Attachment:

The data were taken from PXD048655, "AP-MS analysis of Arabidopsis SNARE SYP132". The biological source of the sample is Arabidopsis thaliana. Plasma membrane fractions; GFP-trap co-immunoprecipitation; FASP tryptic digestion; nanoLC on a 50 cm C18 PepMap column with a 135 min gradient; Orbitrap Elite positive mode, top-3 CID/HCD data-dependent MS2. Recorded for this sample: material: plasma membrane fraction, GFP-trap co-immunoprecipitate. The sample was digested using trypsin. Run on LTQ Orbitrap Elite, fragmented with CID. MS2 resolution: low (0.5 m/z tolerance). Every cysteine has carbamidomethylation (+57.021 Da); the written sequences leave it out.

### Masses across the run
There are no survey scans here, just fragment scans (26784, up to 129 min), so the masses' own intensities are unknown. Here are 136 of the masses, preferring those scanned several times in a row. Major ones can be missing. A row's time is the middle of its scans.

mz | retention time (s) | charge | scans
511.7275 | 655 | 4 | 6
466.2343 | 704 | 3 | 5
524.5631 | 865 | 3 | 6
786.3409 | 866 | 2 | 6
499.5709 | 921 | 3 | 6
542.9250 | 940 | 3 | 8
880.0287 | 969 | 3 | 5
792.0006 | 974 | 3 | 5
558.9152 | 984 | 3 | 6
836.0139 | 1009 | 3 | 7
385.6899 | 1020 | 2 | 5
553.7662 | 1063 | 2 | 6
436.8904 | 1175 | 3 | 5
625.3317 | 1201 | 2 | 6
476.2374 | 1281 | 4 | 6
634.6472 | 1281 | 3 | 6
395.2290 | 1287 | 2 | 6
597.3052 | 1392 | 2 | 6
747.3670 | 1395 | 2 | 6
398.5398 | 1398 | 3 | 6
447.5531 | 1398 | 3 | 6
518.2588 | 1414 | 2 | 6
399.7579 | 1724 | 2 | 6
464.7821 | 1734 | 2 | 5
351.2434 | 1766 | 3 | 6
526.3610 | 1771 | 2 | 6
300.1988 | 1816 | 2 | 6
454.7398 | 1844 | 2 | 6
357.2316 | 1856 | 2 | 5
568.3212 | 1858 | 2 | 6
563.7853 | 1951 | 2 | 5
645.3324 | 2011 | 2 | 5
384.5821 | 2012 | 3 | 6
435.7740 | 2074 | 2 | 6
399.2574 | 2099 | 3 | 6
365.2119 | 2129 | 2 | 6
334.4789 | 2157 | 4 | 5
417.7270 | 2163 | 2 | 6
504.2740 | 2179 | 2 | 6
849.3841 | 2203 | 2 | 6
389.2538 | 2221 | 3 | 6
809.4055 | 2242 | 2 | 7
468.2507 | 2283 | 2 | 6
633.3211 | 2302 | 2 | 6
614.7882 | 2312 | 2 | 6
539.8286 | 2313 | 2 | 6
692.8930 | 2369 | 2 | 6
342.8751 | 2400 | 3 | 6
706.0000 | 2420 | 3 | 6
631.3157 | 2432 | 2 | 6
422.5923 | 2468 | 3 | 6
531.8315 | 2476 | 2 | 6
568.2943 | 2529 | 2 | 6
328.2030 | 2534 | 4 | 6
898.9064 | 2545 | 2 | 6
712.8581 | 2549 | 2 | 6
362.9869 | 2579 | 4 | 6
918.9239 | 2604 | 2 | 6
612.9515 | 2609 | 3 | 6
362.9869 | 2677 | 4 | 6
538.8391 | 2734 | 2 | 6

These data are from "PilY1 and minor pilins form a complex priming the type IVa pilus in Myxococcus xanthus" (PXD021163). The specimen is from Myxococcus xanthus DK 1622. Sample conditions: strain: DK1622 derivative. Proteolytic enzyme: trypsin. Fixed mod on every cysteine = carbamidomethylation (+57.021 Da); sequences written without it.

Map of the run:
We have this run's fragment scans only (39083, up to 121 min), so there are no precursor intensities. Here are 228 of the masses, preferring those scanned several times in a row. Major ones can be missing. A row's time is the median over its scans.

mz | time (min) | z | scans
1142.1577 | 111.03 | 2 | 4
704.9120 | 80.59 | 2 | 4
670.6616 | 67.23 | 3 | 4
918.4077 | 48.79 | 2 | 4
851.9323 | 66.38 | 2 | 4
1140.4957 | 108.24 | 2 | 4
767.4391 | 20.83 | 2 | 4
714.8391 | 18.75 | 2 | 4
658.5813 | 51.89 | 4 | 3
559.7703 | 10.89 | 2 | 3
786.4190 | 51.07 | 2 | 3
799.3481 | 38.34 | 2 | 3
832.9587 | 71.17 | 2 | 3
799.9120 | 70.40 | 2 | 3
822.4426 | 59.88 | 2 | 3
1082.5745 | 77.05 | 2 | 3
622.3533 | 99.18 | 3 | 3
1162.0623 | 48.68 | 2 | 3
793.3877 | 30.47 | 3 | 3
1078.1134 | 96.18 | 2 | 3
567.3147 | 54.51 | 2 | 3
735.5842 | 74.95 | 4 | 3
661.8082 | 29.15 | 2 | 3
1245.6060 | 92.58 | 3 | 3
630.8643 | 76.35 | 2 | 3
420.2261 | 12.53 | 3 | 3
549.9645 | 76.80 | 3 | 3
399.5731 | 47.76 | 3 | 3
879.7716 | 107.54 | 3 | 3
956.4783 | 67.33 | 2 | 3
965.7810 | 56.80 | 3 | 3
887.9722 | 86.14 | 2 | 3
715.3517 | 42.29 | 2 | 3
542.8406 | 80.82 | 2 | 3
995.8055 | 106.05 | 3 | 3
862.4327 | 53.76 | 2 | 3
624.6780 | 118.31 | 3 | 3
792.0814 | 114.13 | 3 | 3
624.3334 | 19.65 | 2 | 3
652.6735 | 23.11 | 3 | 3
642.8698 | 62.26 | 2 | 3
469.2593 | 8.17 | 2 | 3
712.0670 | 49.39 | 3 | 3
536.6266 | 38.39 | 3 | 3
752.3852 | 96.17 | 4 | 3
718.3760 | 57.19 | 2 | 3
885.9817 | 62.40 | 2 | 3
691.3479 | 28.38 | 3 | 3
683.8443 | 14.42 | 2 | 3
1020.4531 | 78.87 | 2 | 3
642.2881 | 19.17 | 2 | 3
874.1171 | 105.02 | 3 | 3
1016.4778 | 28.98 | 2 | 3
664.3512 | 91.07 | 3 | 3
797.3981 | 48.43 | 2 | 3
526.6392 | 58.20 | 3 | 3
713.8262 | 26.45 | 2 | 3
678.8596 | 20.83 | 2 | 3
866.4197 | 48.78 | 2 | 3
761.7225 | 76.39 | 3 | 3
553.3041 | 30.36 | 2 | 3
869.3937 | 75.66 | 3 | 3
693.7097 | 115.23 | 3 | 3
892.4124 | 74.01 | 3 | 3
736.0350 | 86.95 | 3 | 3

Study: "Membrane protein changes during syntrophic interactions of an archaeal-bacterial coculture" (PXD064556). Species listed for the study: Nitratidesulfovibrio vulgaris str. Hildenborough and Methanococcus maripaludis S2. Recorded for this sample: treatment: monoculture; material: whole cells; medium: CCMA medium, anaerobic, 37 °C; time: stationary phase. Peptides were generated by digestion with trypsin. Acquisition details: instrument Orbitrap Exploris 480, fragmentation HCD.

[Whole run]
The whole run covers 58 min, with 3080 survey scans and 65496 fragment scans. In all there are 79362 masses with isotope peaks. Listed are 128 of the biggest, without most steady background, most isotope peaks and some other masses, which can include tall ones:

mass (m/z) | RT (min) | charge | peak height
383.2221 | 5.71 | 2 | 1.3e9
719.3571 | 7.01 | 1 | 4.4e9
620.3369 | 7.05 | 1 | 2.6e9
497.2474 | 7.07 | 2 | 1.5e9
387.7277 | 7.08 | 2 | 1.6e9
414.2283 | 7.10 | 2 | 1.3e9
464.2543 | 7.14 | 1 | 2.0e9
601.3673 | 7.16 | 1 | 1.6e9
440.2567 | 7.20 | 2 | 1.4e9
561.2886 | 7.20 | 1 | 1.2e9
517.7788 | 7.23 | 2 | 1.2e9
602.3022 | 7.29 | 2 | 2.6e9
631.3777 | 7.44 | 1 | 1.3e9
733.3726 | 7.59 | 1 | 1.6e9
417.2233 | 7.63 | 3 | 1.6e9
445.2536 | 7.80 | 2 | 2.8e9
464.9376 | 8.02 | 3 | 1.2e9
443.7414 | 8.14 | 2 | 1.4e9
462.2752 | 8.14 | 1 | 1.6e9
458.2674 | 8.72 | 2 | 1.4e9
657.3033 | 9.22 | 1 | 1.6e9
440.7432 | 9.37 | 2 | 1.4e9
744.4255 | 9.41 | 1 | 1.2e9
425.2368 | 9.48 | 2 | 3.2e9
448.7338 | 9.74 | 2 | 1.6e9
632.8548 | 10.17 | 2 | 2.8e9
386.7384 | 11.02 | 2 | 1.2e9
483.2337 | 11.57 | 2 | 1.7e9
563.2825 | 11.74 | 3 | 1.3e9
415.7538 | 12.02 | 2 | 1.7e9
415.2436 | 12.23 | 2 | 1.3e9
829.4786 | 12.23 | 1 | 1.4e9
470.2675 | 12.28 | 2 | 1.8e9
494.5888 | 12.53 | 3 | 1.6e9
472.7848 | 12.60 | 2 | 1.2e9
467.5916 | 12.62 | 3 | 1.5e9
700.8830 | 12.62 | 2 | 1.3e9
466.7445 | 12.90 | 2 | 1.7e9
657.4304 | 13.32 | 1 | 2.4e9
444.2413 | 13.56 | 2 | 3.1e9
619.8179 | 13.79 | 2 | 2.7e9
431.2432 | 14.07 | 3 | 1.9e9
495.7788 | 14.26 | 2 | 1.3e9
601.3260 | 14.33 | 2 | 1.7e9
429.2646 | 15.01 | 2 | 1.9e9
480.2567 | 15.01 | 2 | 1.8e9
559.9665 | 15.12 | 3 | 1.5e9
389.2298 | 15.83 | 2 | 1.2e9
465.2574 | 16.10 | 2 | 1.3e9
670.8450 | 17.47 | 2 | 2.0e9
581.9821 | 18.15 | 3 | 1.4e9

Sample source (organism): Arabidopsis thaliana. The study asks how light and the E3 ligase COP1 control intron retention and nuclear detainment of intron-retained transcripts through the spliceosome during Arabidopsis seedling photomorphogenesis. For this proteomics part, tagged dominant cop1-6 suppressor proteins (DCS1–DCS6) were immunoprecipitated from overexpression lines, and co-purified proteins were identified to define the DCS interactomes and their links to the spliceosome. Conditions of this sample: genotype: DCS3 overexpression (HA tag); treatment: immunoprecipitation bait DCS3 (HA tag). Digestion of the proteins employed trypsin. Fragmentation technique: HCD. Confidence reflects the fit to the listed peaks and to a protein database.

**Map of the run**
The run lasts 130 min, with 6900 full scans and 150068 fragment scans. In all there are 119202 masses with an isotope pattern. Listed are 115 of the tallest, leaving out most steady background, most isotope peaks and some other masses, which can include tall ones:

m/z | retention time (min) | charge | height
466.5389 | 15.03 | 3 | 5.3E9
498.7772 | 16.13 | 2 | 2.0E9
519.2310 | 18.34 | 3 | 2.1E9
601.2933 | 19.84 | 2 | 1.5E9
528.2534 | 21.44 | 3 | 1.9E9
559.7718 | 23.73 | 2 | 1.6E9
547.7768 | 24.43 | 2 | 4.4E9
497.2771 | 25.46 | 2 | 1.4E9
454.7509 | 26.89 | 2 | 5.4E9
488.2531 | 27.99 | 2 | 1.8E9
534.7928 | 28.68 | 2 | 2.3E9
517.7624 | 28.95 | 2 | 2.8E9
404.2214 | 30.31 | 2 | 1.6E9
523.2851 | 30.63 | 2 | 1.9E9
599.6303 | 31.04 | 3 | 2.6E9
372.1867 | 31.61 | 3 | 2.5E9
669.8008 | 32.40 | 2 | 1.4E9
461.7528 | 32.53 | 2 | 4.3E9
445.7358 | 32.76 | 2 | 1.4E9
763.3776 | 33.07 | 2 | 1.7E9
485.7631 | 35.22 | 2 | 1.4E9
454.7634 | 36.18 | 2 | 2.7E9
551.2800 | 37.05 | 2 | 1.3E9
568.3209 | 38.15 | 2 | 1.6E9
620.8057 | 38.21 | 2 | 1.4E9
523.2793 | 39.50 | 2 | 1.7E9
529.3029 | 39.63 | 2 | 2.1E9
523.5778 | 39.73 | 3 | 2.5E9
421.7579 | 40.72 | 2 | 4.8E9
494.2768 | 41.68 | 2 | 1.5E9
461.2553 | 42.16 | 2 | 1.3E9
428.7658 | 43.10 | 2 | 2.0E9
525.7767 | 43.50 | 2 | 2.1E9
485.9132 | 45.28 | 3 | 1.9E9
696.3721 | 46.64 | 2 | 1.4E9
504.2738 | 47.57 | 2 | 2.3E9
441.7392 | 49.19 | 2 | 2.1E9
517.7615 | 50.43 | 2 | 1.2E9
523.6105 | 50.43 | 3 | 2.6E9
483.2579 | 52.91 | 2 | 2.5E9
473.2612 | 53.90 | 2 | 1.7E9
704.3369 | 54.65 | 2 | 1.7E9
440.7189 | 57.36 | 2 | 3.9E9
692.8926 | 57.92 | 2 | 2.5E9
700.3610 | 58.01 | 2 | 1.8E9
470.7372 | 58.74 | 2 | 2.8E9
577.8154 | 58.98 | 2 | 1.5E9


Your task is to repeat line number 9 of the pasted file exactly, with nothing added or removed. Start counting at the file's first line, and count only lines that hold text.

499.5709 | 921 | 3 | 6